|Publication number||US4721524 A|
|Application number||US 06/909,167|
|Publication date||Jan 26, 1988|
|Filing date||Sep 19, 1986|
|Priority date||Sep 19, 1986|
|Publication number||06909167, 909167, US 4721524 A, US 4721524A, US-A-4721524, US4721524 A, US4721524A|
|Inventors||Zachary D. Sheldon, Peter T. B. Shaffer|
|Original Assignee||Pdp Alloys, Inc.|
|Export Citation||BiBTeX, EndNote, RefMan|
|Patent Citations (11), Referenced by (25), Classifications (10), Legal Events (4)|
|External Links: USPTO, USPTO Assignment, Espacenet|
Disclosure Documents Recorded in the United States Patent Office as follows:
May 14, 1986--No. 150,278
May 15, 1986--No. 150,355
Apr. 24, 1986--No. 149,368
Apr. 24, 1986--No. 150,267
1. Field of the Invention
The invention comprises processes for the formation of ultrafine metal powders by forming solid solutions with stable metals. More specifically, the present invention is directed to of non-pyrophoric submicron magnetic alloy powders from Group VIII metals. Such metals have varied utility in the fields of: catalysis, communications, electrical contacts, magnetics, electron emission and related circuitry, alloying and brazing, reduction, hydrogenation, chemical catalysis, ignition and the like. Submicron or ultrafine alloy powders are herein defined as having specific surface areas greater than one square meter per gram and equivalent spherical diameter of less than one micron.
2. Prior Art
In finally divided forms, many metal powders become highly reactive, especially, toward our oxygen-containing atmosphere. For example, ultrafine iron powder is pyrophoric and many Raney nickel catalysts ignite spontaneously when dried and exposed to the atmosphere. Aluminum metal pigments may explode if subjected to a spark or flame. Accordingly, it is very desirable to create ultrafine metal powders which may be handled without concern for the likelihood of spontaneous ignition or combustion. It is known that one way to increase the stability of a metal toward oxidation is through alloying; nontheless, the alloying does not permit the production of submicron alloy powders. Some metals such as platinum and gold can be produced in finely divided form without being pyrophoric, however their very high cost severely limits practical applications.
Examples of prior art relating to stabilization of metals and to fine metal represented in the powders are the following United States Letters Patent:
U.S. Pat. No. 4,485,153 dated Nov. 27, 1984--Conductive Pigment--Coated Surfaces--Inventor Daniel S. Janikowski.
U.S. Pat. No. 4,447,391 dated May 8, 1984--Brazing Alloy Containing the Active Metals, Precious metals, Boron and Nickel--Inventor Howard Mizuhara.
U.S. Pat. No. 4,081,710 dated Mar. 28, 1978--Platinum--Coated Igniters--Inventors Alane E. Haywood, et al.
U.S. Pat. No. 3,348,770 dated Apr. 15, 1969--Brazing Alloy of Improved Workability Containing Nickel and Palladium--Inventor Charles A. Clark, et al.
U.S. Pat. No. 3,882,050 dated May 6, 1975--Method of Depositing A Noble Metal on a Surface of a Nickel Support.
U.S. Pat. No. 3,032,515 dated May 1, 1962--Method of Preparation and Stabilization of Catalysts--Inventor Orville N. Hinsgar.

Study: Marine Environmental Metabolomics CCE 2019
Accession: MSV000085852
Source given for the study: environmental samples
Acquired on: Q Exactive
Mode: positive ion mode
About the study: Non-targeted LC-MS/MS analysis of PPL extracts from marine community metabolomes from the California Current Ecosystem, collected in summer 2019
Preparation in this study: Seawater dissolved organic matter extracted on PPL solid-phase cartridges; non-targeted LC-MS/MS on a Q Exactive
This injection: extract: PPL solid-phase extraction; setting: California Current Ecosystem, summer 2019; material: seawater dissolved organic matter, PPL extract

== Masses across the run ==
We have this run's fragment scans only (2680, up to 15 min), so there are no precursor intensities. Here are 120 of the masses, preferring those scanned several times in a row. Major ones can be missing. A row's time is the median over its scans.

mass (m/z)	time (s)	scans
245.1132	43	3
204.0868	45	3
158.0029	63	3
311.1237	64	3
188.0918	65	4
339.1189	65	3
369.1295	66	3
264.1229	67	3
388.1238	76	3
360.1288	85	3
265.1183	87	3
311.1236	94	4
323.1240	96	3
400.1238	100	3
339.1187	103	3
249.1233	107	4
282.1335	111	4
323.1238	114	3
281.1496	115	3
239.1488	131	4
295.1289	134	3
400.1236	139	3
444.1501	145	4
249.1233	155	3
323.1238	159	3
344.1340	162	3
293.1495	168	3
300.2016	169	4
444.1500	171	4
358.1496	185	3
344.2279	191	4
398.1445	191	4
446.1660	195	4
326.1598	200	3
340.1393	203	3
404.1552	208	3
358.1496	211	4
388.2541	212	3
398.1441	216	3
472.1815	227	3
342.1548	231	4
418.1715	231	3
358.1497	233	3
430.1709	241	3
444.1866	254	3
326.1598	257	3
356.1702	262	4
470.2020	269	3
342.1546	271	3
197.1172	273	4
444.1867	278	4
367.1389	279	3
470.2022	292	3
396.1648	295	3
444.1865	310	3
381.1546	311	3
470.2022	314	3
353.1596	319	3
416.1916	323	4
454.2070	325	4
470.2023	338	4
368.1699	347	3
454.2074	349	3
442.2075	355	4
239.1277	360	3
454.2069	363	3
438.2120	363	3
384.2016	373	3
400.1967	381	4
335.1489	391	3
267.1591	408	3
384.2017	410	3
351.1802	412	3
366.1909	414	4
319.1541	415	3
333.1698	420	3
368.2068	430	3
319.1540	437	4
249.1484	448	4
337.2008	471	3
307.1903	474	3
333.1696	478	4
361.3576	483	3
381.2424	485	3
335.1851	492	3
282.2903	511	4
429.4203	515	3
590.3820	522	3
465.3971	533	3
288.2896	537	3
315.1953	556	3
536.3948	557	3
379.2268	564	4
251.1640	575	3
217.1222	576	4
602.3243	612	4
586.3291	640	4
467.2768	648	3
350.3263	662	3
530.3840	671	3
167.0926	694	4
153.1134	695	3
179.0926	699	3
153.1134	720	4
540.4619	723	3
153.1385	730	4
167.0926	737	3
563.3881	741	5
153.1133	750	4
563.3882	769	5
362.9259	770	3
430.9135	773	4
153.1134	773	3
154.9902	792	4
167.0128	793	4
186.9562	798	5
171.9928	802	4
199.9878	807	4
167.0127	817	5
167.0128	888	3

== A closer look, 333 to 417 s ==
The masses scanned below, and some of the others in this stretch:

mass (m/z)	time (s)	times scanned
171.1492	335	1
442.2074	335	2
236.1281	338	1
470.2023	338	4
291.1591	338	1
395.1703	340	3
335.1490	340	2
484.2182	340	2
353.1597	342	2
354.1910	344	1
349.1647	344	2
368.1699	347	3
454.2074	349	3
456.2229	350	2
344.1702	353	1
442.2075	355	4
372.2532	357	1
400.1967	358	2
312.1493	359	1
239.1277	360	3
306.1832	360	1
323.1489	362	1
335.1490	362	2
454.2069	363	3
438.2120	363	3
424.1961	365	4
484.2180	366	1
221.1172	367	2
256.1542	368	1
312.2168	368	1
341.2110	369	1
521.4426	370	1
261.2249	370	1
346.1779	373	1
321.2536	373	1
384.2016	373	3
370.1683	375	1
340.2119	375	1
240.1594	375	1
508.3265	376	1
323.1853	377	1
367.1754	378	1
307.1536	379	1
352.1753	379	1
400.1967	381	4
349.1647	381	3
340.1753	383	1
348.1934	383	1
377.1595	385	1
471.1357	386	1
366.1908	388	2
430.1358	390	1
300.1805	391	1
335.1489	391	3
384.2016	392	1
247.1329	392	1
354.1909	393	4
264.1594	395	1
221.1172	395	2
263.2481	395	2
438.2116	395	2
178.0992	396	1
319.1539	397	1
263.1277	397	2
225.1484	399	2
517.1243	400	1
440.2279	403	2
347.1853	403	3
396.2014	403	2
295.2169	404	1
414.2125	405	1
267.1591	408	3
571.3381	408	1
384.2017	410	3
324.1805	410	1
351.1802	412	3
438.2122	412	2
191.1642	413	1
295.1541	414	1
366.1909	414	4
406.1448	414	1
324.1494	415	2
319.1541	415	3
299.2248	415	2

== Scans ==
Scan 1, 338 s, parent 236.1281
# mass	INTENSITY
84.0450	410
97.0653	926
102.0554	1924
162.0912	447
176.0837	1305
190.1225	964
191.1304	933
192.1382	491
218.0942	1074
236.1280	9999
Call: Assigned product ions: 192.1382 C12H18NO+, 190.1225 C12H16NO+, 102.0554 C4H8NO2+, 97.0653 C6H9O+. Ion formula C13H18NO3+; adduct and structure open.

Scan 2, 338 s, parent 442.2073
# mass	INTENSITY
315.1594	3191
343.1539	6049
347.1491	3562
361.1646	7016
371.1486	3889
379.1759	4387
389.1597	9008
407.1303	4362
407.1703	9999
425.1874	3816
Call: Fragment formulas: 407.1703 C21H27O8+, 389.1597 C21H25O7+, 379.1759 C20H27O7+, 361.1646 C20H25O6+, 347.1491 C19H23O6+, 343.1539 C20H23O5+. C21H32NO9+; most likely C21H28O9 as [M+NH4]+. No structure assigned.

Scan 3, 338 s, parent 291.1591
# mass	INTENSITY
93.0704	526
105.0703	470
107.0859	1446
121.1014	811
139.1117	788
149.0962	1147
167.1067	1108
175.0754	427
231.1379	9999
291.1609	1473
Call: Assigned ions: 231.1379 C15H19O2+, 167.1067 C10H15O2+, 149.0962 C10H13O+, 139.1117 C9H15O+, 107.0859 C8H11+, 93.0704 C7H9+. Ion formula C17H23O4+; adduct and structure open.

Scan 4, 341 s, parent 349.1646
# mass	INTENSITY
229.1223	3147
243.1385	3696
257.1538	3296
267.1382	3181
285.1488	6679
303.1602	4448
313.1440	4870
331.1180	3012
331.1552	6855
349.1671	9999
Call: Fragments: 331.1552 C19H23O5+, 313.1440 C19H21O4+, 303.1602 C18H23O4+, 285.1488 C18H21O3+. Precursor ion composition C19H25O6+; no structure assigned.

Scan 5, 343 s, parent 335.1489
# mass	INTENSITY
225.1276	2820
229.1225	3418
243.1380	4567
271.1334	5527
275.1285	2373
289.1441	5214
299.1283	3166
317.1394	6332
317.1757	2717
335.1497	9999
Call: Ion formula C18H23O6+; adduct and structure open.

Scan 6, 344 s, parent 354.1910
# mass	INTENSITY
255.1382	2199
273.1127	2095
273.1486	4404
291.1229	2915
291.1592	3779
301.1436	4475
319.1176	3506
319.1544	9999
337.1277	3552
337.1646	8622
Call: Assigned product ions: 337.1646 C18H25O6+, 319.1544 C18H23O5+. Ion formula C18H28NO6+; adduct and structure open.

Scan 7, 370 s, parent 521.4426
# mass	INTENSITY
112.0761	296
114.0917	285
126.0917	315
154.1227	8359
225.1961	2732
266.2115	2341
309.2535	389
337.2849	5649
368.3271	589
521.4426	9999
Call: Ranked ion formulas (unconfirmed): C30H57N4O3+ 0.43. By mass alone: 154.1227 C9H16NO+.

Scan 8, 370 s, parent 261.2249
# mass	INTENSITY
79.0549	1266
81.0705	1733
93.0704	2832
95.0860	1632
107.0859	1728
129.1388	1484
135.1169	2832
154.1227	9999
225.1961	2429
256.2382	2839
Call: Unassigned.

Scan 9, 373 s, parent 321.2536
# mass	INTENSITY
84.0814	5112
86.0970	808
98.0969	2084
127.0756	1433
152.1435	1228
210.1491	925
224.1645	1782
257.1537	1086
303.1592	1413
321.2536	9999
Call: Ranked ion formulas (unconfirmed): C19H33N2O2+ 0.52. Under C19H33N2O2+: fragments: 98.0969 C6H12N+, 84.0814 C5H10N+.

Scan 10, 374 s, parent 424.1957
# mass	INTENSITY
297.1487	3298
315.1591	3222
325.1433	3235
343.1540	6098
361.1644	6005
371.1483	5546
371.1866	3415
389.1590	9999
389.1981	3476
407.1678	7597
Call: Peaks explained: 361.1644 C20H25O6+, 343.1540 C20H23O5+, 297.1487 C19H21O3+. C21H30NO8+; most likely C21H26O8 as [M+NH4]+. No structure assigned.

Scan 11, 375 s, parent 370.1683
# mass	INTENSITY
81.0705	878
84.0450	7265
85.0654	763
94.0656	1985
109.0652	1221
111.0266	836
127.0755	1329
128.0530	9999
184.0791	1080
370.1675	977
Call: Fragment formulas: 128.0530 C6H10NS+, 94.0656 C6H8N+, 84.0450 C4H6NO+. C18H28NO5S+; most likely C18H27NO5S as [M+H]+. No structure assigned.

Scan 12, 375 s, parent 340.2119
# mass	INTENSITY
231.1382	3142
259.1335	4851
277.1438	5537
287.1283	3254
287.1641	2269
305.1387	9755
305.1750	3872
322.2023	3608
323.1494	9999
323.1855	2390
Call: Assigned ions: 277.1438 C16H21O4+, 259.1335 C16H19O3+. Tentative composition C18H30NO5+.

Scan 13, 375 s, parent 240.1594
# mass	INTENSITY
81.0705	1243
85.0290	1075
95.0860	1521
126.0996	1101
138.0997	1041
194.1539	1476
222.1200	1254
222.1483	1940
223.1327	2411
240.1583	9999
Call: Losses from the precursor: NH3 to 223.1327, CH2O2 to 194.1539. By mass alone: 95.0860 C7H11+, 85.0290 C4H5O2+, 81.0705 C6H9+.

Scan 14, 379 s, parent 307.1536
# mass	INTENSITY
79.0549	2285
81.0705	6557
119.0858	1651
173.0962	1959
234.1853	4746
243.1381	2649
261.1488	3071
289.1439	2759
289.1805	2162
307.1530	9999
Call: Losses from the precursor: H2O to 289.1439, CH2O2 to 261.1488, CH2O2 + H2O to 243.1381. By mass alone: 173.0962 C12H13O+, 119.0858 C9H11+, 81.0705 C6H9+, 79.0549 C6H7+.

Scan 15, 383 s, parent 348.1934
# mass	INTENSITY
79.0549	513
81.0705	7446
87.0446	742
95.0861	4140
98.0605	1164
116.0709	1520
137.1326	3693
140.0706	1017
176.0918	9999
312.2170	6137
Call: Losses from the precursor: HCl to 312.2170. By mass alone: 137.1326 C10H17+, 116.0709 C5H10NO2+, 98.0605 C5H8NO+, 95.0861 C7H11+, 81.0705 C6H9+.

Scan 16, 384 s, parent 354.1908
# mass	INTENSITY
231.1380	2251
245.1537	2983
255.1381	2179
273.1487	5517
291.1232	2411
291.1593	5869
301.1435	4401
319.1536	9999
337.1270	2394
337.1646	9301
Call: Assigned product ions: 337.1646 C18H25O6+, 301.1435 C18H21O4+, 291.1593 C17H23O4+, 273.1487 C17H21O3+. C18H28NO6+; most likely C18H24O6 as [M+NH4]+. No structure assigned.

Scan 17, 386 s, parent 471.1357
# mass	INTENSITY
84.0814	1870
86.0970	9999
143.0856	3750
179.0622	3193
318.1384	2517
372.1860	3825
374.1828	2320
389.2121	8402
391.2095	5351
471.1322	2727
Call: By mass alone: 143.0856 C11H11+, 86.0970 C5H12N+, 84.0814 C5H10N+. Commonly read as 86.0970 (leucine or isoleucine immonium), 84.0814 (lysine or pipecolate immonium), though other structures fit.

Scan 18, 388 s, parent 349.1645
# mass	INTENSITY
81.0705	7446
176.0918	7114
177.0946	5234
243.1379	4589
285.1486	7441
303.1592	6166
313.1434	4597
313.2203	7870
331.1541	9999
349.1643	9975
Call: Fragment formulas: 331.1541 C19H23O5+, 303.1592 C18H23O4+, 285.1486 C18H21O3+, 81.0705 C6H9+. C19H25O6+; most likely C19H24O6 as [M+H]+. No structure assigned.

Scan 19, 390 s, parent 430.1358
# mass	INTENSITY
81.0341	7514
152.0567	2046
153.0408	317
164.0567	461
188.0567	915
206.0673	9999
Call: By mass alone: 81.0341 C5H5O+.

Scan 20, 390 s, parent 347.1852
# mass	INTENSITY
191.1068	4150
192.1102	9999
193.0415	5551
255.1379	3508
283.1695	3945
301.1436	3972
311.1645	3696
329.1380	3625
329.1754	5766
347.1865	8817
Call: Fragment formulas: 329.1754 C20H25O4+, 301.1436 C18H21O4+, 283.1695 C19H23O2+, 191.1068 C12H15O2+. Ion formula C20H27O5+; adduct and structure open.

U.S. Pat. No. 2,977,327 dated Mar. 28, 1961--Process of Producing Nickel Catalysts--Inventor Murray Raney.
U.S. Pat. No. 2,269,497--Nickel--Platinum Alloy--Inventor Michael B. Vilensky.
U.S. Pat. No. 1,832,307--Alloy for Electrical Contracts--Inventor Edwin F. Kingsbury.
French Pat. No. 2,530,160 Nat'l No. 8311790--Catalyseur etc.
Since it is desirable to produce an ultrafine, catalytically active and air-stable alloy powder by a process that neither changes the structure, grain size, nor catalytic activity of the metal, the following is submitted in summary of the invention.
Ultrafine palladium metal can be precipitated from solutions by the addition of hydrazine. As formed, these fine palladium powders are stable and present unusually high surface areas which are typically associated with catalytic activity and utility. Nonetheless, palladium and other such noble metals as platinum are extraordinarily expensive, exceeding in value thousands of dollars per pound. Far less expensive among the Group VIII metals are, of course, cobalt and nickel, Raney nickel being among them as an effective catalyst, but it ignites spontaneously on drying in air and the powder thereof cannot be precipitated by the use of hydrazine or similar reducing agents. Under such conditions, nickel forms basic complexes and coordination compounds plus a variety of non-metallic precipitates. In view of the fact that nickel and palladium are isostructural, i.e., have similar lattice spacing and form extensive solid solutions in one another, the present invention has been created, where by adding small concentrations of palladium and/or platinum ions to ionic nickel and/or cobalt solutions, it becomes possible to precipitate a solid solution of the constituent metals. This metallic precipitate not only exhibits high surface area, but is stable in air even at temperatures approaching 100° C. Thus, the invention is directed to the formation of solid solutions of one Group VIII element in another to stabilize certain otherwise highly reactive structures.